Noise-induced hearing loss (NIHL) is one of the most common injuries arising from work – and the problem is rapidly increasing. The effects of excessive exposure to noise are gradual. They may not be noticed for many years, until the damage has been done and the symptoms become a problem for the sufferer – and those around them. That’s why it is important to proactively reduce excessive exposure to noise to prevent the onset of NIHL.
How loud is too loud?
The 1995 Health and Safety in Employment Regulations in New Zealand state that employers should take all reasonable steps to ensure no employee is constantly exposed to noise above 85 decibels during an 8 hour working day, whether or not the employee is wearing a hearing protection device (e.g. earmuffs or earplugs). 85 decibels is roughly equivalent to road traffic noise. It’s generally agreed that prolonged exposure above that level can result inNIHL. To give you a comparison, the level of noise in the average shearing shed is around 96 decibels, a busy street may be 80 decibels
There are some simple rules of thumb you can use as indicators of noise levels in your workplace that are likely to cause hearing loss. Common indicators of excessive noise levels include:
Needing to shout to be heard at arm’s length
Background noise making it hard to communicate
Frequent requests to repeat what has just been said
The need to strain to understand conversation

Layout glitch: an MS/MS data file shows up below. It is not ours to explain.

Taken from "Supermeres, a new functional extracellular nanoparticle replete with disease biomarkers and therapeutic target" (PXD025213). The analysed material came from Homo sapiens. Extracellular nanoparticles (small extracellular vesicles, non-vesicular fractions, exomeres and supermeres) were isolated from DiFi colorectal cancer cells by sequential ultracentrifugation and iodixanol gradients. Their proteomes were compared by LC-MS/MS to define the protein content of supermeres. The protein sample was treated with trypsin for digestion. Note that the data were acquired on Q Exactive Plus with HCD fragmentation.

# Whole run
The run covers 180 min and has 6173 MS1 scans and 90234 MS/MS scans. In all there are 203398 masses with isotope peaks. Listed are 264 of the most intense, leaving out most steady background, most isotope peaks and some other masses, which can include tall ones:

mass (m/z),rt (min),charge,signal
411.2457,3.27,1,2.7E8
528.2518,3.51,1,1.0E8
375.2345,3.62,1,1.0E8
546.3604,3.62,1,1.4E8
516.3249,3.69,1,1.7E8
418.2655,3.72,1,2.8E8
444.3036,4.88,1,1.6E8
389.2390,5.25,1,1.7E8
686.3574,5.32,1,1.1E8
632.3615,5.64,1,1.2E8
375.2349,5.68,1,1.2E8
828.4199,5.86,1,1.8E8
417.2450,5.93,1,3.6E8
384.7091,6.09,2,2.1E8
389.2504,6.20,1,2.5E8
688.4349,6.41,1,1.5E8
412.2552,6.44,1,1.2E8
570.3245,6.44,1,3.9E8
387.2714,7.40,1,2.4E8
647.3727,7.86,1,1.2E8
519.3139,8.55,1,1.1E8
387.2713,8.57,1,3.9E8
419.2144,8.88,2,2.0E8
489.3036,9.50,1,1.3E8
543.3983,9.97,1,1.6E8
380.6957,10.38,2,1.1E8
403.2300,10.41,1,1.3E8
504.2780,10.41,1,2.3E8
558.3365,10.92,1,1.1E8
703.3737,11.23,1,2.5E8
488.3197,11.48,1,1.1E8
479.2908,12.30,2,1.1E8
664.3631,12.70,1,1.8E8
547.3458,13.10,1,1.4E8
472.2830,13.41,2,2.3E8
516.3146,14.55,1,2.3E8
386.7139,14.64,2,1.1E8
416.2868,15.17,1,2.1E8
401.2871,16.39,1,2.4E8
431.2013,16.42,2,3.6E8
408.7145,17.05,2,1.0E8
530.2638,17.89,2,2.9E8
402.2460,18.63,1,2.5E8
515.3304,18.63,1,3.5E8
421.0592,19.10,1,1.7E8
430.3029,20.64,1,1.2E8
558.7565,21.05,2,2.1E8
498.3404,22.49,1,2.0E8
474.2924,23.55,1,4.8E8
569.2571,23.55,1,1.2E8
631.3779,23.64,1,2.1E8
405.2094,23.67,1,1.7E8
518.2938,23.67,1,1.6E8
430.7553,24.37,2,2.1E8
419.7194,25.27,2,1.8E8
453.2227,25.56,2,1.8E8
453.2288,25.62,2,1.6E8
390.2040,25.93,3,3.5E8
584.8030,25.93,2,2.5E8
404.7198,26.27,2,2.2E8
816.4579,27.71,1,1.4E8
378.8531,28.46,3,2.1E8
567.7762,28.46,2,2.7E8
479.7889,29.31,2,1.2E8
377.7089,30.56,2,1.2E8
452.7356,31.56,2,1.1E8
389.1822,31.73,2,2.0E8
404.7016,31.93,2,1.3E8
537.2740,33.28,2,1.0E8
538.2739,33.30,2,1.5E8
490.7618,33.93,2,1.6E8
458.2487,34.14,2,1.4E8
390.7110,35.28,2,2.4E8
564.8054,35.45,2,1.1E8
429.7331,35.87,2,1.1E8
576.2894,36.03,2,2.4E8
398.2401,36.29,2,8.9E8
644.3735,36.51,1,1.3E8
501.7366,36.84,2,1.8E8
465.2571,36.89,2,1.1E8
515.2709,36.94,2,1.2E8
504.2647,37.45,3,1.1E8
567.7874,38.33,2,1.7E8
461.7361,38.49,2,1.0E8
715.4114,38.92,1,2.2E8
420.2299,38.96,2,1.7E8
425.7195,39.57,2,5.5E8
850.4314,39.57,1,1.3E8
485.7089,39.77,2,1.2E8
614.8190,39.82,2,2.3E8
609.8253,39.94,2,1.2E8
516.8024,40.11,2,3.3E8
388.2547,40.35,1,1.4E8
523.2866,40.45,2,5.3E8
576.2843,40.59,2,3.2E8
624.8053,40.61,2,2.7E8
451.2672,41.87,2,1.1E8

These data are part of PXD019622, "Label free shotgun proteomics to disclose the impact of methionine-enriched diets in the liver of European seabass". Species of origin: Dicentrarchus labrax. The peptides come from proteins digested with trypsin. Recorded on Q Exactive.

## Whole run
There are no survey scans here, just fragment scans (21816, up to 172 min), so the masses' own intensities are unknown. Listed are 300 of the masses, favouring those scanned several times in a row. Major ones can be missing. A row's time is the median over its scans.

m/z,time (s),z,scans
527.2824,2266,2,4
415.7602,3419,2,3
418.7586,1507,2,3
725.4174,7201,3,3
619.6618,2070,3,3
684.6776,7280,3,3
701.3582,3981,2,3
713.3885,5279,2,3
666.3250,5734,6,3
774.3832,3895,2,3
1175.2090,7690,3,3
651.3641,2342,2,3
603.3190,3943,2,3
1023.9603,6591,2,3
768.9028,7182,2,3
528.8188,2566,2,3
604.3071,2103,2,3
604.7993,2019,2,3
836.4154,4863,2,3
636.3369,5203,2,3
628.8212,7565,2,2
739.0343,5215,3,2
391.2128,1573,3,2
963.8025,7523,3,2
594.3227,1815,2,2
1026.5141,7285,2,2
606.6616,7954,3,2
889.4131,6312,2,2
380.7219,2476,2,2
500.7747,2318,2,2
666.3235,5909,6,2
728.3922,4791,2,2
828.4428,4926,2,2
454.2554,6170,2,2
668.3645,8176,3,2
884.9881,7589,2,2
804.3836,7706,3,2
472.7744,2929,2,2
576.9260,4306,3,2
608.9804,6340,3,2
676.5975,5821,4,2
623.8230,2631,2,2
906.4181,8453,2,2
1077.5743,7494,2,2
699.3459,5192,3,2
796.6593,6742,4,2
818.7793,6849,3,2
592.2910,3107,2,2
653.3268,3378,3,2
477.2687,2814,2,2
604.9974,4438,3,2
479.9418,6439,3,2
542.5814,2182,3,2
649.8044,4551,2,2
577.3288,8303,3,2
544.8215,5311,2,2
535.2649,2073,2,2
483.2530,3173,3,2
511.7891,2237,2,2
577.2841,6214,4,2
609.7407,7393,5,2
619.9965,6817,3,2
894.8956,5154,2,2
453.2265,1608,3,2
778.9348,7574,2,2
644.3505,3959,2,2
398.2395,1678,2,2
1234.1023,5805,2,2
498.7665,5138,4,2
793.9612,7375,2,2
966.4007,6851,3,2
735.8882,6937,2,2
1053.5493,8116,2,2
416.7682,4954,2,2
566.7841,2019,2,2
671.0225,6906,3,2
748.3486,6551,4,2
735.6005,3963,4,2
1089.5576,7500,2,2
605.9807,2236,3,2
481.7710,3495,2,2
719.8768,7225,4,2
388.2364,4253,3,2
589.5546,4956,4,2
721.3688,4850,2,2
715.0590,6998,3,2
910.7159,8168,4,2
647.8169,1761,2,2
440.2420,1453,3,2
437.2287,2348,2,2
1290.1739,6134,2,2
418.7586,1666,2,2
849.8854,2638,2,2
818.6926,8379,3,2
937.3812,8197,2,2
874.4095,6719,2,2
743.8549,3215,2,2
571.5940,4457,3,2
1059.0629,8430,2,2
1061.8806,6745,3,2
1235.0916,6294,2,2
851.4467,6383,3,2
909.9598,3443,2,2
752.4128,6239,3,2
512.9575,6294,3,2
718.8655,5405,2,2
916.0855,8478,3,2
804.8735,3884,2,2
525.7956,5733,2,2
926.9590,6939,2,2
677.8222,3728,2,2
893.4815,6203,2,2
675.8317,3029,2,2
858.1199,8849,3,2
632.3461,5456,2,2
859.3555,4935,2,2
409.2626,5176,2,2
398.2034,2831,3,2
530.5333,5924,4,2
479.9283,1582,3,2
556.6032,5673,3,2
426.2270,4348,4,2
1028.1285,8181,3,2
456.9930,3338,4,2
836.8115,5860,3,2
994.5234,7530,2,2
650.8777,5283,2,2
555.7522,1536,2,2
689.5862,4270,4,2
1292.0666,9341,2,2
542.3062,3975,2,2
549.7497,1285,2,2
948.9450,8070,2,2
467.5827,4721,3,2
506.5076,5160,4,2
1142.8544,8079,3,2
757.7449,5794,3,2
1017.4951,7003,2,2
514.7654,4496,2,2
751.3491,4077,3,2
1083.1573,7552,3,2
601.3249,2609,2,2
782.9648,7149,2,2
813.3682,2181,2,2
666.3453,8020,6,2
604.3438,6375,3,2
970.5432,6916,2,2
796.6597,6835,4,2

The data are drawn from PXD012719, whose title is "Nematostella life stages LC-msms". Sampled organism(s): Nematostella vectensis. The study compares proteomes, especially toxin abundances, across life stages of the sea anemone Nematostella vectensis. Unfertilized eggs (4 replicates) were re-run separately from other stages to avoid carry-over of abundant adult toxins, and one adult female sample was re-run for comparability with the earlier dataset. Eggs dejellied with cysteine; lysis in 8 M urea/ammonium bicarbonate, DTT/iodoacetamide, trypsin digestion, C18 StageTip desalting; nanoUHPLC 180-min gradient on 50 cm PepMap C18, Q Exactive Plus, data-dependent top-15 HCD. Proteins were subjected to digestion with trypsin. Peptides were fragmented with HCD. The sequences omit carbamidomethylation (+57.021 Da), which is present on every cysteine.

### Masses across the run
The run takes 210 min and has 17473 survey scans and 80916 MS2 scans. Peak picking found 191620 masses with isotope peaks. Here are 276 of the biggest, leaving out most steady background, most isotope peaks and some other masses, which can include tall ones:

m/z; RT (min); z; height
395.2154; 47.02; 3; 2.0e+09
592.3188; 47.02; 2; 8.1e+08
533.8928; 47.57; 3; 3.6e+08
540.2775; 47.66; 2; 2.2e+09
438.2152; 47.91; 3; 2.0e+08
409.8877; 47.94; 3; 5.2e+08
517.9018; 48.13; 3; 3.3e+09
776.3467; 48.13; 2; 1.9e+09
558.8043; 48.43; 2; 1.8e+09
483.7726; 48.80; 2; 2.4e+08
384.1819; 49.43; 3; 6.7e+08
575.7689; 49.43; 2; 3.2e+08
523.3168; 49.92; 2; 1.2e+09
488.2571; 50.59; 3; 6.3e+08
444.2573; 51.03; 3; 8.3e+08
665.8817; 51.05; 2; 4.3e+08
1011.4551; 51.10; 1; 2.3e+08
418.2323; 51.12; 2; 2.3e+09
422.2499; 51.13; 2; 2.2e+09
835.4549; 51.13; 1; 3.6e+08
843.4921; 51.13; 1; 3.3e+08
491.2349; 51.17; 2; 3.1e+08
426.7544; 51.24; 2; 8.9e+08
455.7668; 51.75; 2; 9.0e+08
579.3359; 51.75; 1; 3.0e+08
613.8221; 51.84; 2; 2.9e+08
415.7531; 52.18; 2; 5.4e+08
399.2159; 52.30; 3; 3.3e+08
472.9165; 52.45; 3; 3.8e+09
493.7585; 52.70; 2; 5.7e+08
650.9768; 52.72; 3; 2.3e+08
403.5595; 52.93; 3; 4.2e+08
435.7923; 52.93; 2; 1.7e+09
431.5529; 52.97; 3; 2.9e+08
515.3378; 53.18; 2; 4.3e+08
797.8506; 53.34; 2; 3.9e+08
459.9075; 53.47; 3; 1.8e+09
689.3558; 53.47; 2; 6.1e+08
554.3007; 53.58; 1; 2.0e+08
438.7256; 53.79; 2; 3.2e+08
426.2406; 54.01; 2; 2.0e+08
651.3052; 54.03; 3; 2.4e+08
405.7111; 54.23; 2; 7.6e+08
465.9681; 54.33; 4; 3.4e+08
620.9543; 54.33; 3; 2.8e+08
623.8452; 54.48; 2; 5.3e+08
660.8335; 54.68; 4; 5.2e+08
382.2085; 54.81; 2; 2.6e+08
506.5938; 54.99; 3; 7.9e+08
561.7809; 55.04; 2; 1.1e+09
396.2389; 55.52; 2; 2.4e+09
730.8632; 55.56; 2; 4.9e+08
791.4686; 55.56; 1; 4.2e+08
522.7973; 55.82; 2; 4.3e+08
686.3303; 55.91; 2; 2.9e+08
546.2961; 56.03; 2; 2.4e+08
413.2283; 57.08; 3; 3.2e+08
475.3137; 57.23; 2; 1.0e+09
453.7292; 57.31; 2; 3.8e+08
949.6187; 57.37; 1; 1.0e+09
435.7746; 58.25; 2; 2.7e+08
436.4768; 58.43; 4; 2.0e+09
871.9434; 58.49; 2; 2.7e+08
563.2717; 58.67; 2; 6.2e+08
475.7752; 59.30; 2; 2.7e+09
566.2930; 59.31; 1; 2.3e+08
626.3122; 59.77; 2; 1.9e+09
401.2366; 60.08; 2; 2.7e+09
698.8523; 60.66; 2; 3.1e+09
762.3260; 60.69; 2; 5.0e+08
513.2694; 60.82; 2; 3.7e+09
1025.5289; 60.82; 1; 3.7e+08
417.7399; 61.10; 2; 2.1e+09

Ringing in your ears after you finish work.
Why earmuffs and earplugs are not the first response
Most workplaces where noise is an issue rely on hearing protection devices (HPDs) such as earplugs and earmuffs as a first option. However, they should usually be considered as the last option, or at best as one part of an overall approach to noise control. The rising incidence of NIHL indicates that current approaches to noise control, which centre mainly on the use of HPDs, may not working and this reflects international opinion.New Zealand workers continue to suffer hearing loss as a result of their work, in spite of wearing HPDs. There may be numerous reasons for this including the incorrect wearing of HPDs.
An effective approach to noise control approach will usually consist of the following three steps:
WorkSafe NZ is New Zealand’s workplace Health and Safety regulator. They work closely with employers, employees and others to educate them about their workplace health and safety responsibilities, engage them in making changes that reduce the chances of harm, and enforce workplace Health & Safety legislation.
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From a wider perspective, the cost of ACC claims resulting from NIHL is increasing rapidly. Controlling noise in New Zealand workplaces, therefore, may also help to reduce employer ACC levies over the longer term.